The snow fell heavily–at times I looked out the window to a landscape that looked like it was draped in fog, but I knew it was just millions of snowflakes. If I looked closely, I would see the snowflakes falling from the sky, sometimes sideways in a gust of wind, but mostly in a hasty, fluttering vertical descent.
In a few hours, a foot of snow had fallen, by morning, several feet of snow softened the edges of anything sharp such that the world had a rounded feeling: the sharp pine needles now adorned with clumps of snow, the jagged Sierra granite rounded like river pebbles, the roads appearing lined with cotton.
My dogs hurried out into the snow, and then surprised by its sharp chill, rushed back in. And then they ran back out again, as if in disbelief that the thing that looked so soft and comfortable could be the same thing that gave them such a shock. This happened several times until they accepted the snow for all its paradoxes.
I love snow. When I visited my friend in Ann Arbor, I was happy that it wasn’t actually snowing–I knew if there were snowflakes falling from the sky, I’d totally be ignoring my friend, so mesmerized I would be by that event of nature. As it was, I revelled in the snow-lined streets and snow-topped roofs.
Alas, we had to drive back down from the mountains–we had a dinner in San Francisco with friends–leaving town was slow going. I was worried we would not make our dinner, but at the same time, I didn’t mind staying in the landscape amidst the snow for a few hours longer. At one point, the highway parked. People came out of their cars and took pictures of each other in the snow. I thought it strange that no cars were coming by on the opposing side of the highway.
“There must be an awful car accident up ahead,” we mused aloud. I took out a book, some oranges, and cookies from the boot–we would be there awhile, it seemed. When the highway began to move, we passed by a horrific car accident. A car hit a snow plow. The treachery of snow unveiled its head.
Someone was dying, or dead. We were silent–overwhelmed by this grim reality. I have discovered that a friend of mine is sick, that my neighbor fought breast cancer and lived, never mind my immediate experiences with being sick and with a family death. As my neighbor told me about her hell year of cancer discovery and recovery, I sensed a change in her–first of all, she was always super aloof, and now here she was talking to me and reaching out and sharing. What changes have I made?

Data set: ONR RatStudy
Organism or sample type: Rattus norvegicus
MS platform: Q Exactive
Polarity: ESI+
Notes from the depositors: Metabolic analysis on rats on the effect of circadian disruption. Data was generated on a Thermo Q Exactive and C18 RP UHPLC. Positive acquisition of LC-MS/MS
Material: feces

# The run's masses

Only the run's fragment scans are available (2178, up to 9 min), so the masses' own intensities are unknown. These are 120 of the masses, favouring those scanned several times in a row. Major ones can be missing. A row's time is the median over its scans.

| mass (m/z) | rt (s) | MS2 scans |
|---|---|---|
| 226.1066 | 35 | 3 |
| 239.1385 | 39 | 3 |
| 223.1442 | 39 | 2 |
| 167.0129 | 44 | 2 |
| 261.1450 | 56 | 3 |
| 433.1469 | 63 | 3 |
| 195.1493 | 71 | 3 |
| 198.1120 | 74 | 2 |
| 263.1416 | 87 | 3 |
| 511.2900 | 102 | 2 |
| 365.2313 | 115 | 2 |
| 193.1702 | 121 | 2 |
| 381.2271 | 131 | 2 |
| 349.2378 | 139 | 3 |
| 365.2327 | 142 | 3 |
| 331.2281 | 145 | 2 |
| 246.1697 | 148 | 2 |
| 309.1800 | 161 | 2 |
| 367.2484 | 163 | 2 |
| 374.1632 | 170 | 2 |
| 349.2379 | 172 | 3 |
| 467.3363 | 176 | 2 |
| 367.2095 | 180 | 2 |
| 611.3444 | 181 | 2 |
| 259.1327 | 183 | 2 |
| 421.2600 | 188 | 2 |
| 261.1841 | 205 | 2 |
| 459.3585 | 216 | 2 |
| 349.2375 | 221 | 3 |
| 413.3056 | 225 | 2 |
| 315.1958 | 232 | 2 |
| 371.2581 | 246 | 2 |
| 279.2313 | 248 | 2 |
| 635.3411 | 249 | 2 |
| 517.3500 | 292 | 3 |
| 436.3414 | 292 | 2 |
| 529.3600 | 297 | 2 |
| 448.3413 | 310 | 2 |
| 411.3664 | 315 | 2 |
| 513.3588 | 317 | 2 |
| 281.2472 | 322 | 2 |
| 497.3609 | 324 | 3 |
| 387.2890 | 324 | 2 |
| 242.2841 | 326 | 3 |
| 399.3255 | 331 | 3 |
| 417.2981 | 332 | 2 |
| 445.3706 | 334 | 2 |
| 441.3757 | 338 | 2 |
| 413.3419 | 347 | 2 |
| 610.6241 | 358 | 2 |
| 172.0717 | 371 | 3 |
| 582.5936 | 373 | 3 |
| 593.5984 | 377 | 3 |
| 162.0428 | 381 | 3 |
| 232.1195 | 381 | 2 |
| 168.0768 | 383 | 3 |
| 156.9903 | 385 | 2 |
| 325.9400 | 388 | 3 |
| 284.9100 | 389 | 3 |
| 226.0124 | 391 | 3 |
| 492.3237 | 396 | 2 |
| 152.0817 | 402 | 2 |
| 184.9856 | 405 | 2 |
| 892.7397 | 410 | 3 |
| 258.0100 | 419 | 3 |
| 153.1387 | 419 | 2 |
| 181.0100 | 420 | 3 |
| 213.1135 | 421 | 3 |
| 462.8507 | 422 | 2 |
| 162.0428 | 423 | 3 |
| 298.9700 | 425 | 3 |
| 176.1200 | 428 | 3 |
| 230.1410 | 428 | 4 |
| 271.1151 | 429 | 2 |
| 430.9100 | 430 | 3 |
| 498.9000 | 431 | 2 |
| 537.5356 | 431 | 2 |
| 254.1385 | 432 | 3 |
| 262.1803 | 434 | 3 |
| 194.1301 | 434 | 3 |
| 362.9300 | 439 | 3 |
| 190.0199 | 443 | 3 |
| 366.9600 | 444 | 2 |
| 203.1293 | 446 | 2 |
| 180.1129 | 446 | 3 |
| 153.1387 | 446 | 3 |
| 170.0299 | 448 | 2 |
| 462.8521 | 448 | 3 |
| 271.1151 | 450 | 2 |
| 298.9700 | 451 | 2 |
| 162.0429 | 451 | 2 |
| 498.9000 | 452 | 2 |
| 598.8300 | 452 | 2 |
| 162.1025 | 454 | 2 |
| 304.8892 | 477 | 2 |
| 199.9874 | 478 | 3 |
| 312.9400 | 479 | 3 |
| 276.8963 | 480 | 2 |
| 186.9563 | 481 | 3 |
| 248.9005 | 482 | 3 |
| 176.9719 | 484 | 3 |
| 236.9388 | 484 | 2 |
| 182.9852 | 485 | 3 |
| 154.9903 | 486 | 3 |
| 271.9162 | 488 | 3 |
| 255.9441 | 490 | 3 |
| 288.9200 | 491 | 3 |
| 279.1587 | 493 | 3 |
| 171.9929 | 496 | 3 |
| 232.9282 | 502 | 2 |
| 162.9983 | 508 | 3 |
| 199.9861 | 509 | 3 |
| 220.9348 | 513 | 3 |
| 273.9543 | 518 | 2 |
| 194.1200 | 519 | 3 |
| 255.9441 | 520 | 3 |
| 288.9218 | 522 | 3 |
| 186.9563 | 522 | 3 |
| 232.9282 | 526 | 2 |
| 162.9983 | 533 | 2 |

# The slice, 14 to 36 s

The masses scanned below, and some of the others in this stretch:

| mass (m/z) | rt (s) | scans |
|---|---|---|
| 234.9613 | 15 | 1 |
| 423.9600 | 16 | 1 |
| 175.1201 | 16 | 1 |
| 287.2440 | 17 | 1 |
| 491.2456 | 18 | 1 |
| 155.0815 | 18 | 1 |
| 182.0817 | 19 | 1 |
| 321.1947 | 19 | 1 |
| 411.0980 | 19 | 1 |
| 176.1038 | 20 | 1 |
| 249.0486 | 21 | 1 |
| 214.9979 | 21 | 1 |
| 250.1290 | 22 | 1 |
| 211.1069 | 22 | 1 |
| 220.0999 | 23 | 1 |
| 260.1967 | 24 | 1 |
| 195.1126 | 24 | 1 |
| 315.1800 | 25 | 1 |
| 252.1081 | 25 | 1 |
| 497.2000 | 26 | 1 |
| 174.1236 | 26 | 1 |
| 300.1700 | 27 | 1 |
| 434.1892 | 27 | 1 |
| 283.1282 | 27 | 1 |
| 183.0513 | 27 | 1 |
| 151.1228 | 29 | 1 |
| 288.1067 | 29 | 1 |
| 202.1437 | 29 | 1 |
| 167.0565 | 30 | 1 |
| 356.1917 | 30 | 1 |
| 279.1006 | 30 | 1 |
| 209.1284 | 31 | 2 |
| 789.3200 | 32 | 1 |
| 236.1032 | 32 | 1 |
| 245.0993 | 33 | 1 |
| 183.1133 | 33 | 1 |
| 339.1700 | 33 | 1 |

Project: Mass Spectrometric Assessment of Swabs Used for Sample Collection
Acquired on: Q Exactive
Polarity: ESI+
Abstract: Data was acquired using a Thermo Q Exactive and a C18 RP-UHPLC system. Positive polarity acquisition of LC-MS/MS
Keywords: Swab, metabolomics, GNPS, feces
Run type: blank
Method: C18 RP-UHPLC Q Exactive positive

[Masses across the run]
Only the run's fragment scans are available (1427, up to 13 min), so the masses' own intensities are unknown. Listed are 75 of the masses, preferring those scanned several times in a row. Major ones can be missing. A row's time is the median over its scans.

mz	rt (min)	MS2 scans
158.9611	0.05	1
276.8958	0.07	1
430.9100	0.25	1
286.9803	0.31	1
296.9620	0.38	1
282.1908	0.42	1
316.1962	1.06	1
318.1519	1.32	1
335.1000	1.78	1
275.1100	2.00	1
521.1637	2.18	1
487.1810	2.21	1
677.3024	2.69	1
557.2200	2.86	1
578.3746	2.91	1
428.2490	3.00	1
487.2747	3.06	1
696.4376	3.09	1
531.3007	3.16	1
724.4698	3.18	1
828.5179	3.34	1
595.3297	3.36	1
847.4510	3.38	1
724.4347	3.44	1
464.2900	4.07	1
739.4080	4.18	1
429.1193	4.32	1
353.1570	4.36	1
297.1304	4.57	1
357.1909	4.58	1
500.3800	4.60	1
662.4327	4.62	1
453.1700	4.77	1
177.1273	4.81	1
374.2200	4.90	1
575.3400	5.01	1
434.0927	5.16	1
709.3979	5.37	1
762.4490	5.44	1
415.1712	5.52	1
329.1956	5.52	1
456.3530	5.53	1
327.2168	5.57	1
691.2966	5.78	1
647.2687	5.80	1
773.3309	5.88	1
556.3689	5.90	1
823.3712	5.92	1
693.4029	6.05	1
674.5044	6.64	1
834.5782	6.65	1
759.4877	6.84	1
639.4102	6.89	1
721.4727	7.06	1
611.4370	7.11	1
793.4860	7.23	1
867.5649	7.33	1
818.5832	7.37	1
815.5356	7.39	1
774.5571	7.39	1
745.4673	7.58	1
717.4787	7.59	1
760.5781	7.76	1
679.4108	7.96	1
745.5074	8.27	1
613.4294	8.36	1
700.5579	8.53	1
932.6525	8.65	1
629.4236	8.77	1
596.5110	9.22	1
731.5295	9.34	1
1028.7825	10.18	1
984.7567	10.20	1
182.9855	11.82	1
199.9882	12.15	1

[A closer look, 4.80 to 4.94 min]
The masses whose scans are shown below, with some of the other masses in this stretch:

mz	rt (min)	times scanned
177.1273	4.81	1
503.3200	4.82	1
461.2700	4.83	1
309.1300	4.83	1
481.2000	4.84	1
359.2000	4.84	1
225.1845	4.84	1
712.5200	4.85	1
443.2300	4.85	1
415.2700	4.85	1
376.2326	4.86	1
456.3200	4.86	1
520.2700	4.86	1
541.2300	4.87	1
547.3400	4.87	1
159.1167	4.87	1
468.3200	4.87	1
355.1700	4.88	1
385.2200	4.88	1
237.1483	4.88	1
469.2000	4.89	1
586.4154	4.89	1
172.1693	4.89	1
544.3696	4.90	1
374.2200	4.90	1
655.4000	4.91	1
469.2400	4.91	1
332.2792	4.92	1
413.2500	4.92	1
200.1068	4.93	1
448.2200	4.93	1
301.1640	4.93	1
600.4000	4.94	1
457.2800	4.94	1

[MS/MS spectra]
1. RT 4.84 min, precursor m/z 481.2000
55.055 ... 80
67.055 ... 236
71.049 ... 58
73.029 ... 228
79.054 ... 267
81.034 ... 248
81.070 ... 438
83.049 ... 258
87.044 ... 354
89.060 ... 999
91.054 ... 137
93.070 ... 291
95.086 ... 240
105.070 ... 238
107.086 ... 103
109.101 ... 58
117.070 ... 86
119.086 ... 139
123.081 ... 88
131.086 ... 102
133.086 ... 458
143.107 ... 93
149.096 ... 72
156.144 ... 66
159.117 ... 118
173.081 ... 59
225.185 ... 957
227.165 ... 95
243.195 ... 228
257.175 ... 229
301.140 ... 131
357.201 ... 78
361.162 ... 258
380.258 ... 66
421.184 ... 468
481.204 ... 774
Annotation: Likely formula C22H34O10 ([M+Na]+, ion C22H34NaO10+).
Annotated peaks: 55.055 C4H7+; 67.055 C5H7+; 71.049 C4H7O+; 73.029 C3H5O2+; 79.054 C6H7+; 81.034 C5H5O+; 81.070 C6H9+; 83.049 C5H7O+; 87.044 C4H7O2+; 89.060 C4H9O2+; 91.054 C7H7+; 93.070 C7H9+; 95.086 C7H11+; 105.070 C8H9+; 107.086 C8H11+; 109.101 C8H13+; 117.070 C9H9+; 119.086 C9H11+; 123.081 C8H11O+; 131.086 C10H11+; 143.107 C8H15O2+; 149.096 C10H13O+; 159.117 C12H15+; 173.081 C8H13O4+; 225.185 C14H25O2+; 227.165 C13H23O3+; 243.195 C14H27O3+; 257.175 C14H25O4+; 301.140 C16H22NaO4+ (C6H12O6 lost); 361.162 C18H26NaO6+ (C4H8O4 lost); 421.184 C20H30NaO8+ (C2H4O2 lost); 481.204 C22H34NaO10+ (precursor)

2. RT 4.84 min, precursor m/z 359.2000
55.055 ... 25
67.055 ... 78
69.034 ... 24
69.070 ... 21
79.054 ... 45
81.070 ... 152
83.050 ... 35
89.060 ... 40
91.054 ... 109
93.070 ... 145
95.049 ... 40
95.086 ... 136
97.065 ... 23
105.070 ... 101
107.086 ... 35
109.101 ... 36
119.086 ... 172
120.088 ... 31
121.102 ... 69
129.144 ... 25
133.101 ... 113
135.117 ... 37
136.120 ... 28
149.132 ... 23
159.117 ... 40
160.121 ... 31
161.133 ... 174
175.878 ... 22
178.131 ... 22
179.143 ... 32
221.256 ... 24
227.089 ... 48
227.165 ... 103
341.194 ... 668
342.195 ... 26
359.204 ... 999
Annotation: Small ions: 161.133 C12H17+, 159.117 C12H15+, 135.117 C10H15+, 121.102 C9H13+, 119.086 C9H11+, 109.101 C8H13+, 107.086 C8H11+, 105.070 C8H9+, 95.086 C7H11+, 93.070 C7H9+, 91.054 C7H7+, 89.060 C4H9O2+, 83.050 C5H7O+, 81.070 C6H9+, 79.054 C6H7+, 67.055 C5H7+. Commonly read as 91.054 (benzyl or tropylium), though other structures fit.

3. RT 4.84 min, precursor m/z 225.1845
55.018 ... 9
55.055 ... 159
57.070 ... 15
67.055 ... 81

It has dawned on me, through a meme here, and periodic thoughts that I haven’t changed my life much since last year. I ought to have come up with some sort of great lesson and life adjustments–but I have not. It’s as if all I wanted was a return to normalcy, even if at the cost of my psychic life.
In the last few months, I haven’t had much time to think or recollect–I haven’t carved out any good peaceful space. It’s also in the last few months that I’ve completely regained most of my cognitive abilities. I realize now that it wasn’t until October that I could really function at near 100% brain capacity. And since October, I haven’t raised my head much to ponder anything, or take inventory, or make plans. I’ve just…reacted. I’ve just…fought for a “normal” life.
But it’s not a normal life that I want.
I got back to the Bay Area, where it is now spring, where blossoms and not snow, fill out and round the arrow-like tree branches. It’s winter there, and spring here. Things are changing. Am I?